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Schlessinger, N. (1986). Hypothesis and Evidence in Psychoanalysis: By Marshall Edelson. Chicago/London: The University of Chicago Press, 1984. 179 pp.. Psychoanal Q., 55:334-338.

(1986). Psychoanalytic Quarterly, 55:334-338

Hypothesis and Evidence in Psychoanalysis: By Marshall Edelson. Chicago/London: The University of Chicago Press, 1984. 179 pp.

Review by:
Nathan Schlessinger

The author presents two essential questions as the motivation for his book. 1) Is there empirical evidence, by scientific canons, for the claim that psychoanalysis is therapeutically efficacious? 2) Is there empirical evidence in support of the provisional acceptance of psychoanalytic hypotheses about neurotic symptoms, dreams, and parapraxes? He regards the answers as of paramount importance to the future of psychoanalysis and presents a lucid, closely reasoned, affirmative response that is worthy of careful attention. He reviews the interaction between psychoanalysis and the philosophy of science, poses the relevant issues, and takes a prescriptive stand on them.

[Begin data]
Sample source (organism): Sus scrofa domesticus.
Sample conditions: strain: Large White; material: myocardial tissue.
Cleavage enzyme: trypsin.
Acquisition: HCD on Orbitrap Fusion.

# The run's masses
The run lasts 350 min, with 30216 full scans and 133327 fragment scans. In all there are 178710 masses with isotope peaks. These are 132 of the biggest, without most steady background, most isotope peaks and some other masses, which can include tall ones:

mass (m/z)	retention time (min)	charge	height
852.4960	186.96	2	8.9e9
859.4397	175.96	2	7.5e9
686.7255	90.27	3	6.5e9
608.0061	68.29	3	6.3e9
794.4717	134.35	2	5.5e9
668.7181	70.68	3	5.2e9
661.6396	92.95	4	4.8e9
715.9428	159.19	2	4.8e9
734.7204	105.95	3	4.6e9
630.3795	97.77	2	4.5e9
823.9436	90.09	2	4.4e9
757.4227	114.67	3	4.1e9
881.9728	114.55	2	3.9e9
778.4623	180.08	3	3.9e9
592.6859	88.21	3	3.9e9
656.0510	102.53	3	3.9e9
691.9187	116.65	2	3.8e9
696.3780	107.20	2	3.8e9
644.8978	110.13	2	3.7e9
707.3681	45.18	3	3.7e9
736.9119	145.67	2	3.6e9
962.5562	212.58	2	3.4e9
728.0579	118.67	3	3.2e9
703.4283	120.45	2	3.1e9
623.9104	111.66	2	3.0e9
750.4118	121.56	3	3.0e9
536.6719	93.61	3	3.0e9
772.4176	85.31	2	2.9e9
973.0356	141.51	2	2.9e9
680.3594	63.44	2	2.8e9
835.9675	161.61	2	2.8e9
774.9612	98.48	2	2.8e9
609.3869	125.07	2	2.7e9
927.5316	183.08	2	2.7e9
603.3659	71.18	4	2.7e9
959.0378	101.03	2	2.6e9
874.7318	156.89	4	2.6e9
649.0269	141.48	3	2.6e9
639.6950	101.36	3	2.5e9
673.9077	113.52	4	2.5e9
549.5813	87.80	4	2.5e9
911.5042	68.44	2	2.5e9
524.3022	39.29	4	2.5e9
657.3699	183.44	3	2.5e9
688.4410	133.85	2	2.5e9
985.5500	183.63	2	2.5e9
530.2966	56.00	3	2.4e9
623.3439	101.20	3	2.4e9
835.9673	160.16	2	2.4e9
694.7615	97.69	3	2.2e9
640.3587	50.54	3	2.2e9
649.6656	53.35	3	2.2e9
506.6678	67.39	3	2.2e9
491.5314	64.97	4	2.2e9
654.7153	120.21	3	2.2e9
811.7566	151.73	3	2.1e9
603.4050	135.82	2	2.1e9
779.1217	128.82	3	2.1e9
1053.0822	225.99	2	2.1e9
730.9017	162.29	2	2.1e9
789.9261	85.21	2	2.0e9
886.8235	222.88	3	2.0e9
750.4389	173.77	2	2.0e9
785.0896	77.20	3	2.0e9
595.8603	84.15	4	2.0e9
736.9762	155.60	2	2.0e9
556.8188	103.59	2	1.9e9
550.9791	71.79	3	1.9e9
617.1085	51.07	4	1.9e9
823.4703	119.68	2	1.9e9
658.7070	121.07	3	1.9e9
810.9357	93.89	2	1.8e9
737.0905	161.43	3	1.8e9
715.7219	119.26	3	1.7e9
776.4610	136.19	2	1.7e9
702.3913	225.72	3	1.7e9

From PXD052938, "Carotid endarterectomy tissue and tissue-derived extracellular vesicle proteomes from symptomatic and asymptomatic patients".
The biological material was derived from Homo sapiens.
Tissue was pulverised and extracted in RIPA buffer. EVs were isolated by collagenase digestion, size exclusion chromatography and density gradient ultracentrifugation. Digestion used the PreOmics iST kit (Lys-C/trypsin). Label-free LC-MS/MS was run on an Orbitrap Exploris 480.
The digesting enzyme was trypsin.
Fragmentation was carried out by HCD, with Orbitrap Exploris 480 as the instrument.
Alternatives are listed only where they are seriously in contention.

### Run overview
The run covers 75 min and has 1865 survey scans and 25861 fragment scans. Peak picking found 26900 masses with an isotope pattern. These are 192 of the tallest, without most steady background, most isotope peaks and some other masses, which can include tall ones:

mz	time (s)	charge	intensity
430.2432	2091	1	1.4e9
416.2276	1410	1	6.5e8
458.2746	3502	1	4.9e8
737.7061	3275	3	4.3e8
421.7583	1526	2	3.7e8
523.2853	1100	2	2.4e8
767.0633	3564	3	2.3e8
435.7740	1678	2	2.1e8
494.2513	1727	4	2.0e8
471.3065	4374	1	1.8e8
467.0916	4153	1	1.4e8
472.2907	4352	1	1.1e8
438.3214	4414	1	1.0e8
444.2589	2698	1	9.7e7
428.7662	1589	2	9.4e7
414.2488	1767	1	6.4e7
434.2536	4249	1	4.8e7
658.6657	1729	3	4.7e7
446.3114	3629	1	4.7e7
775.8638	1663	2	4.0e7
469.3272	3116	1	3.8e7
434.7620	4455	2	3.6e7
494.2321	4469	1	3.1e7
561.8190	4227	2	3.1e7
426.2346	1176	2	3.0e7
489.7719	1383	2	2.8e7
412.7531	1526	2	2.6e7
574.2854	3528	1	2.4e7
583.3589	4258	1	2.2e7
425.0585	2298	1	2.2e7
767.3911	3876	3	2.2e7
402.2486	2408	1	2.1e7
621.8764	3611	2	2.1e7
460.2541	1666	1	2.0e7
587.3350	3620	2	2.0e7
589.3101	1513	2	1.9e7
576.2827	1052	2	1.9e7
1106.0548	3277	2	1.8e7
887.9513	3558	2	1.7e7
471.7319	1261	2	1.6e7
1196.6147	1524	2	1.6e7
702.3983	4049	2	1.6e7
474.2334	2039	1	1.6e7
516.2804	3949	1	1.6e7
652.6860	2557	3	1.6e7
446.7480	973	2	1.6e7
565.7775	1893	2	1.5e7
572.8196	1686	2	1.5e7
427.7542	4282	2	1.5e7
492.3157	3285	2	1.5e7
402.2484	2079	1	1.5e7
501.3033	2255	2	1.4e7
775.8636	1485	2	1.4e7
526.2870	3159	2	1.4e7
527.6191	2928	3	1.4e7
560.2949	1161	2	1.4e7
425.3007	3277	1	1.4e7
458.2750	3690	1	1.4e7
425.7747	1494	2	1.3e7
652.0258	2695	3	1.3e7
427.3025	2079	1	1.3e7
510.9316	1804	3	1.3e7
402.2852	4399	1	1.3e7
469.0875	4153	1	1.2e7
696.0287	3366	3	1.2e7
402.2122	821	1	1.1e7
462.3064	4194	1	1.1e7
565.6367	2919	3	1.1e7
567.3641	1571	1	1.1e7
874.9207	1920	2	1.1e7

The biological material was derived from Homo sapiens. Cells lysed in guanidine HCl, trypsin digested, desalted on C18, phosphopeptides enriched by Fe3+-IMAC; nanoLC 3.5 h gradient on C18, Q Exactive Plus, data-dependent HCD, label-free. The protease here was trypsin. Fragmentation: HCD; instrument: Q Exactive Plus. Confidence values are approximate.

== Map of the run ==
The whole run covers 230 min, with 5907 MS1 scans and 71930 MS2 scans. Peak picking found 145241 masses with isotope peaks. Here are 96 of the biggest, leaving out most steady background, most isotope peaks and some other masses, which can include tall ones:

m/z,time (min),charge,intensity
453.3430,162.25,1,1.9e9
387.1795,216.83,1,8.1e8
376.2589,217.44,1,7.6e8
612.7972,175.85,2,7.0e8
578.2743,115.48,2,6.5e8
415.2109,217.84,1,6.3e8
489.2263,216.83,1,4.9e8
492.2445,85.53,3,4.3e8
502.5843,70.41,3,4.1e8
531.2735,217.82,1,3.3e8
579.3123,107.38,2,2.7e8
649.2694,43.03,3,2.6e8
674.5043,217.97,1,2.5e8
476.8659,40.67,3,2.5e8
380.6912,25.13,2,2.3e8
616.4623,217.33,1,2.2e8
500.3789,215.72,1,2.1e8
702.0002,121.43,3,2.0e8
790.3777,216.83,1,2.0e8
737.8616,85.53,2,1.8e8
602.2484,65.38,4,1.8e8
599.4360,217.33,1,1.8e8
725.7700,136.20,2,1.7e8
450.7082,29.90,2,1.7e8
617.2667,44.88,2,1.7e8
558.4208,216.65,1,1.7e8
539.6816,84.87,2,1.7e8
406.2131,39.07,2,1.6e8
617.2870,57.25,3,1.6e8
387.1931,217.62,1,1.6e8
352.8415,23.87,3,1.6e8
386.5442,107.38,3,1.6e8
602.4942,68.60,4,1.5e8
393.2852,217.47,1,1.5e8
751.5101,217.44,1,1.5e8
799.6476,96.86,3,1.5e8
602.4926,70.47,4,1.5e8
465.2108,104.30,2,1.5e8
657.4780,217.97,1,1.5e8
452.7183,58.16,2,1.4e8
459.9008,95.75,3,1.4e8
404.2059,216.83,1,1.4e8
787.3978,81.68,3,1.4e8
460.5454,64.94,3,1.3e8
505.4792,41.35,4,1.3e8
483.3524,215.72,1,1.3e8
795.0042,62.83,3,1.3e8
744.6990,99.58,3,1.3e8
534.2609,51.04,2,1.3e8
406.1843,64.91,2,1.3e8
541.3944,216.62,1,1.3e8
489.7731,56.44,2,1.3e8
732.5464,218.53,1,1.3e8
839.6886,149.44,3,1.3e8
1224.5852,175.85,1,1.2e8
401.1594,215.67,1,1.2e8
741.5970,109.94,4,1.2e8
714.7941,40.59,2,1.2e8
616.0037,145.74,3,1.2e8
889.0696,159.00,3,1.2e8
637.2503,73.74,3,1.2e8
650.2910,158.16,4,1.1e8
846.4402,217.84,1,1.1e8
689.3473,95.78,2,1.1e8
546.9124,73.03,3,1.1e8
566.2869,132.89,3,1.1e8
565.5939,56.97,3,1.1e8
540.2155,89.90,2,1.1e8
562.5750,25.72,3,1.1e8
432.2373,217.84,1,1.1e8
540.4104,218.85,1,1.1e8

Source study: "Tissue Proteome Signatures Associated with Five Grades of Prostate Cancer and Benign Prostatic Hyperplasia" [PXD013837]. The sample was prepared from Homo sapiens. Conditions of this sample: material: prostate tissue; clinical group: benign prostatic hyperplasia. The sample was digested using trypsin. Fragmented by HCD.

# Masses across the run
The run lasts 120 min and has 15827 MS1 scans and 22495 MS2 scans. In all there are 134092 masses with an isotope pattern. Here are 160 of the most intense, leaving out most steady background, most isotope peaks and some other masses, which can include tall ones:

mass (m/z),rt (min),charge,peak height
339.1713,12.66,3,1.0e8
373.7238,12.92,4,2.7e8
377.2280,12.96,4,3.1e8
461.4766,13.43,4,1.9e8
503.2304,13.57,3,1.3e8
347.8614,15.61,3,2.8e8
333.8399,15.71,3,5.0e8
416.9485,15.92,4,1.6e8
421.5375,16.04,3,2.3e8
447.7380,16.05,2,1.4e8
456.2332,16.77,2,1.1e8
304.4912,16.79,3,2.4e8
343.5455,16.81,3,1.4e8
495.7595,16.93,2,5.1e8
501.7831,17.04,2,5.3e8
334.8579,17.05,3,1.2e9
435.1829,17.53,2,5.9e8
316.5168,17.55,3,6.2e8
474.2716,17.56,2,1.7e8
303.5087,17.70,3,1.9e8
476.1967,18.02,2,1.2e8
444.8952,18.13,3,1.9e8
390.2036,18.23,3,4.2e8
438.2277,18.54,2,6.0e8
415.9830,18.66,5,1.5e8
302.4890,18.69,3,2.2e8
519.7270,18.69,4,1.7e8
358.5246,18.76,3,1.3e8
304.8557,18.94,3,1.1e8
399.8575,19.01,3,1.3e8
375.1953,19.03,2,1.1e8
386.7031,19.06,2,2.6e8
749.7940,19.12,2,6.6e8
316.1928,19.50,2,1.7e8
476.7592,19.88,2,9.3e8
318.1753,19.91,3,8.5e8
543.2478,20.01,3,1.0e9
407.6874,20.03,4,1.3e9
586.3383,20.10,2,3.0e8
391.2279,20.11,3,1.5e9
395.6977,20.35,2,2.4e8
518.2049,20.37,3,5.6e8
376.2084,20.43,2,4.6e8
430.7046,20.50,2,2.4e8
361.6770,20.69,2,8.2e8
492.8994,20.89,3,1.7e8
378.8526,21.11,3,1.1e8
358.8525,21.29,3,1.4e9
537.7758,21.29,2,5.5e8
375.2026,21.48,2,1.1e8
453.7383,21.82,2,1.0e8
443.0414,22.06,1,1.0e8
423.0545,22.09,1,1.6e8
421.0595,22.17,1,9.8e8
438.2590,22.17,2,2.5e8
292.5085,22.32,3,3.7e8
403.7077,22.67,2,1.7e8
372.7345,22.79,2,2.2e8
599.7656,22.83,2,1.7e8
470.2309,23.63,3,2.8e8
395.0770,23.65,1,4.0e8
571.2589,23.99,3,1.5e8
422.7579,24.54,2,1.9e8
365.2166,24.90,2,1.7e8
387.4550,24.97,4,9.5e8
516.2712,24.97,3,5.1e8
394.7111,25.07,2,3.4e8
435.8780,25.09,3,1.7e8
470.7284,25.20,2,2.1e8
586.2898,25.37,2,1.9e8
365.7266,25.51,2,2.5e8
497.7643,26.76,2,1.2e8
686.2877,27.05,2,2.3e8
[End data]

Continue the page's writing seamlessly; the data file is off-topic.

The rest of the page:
Logical positivism attacked psychoanalysis for being full of vague theoretical terms that were unconnected to empirical data, so that the hypotheses could not be validated. Edelson points out that the logical positivist conception of a scientific theory itself failed because it was impractical. Truth was required to be established by direct correspondence to what obtained in the real world and not as a function of subjective states of knowledge and belief. The paucity of close links between observables and theoretical terms is not limited to psychoanalysis, and a neutral, theory-free observational language is a fiction in any science.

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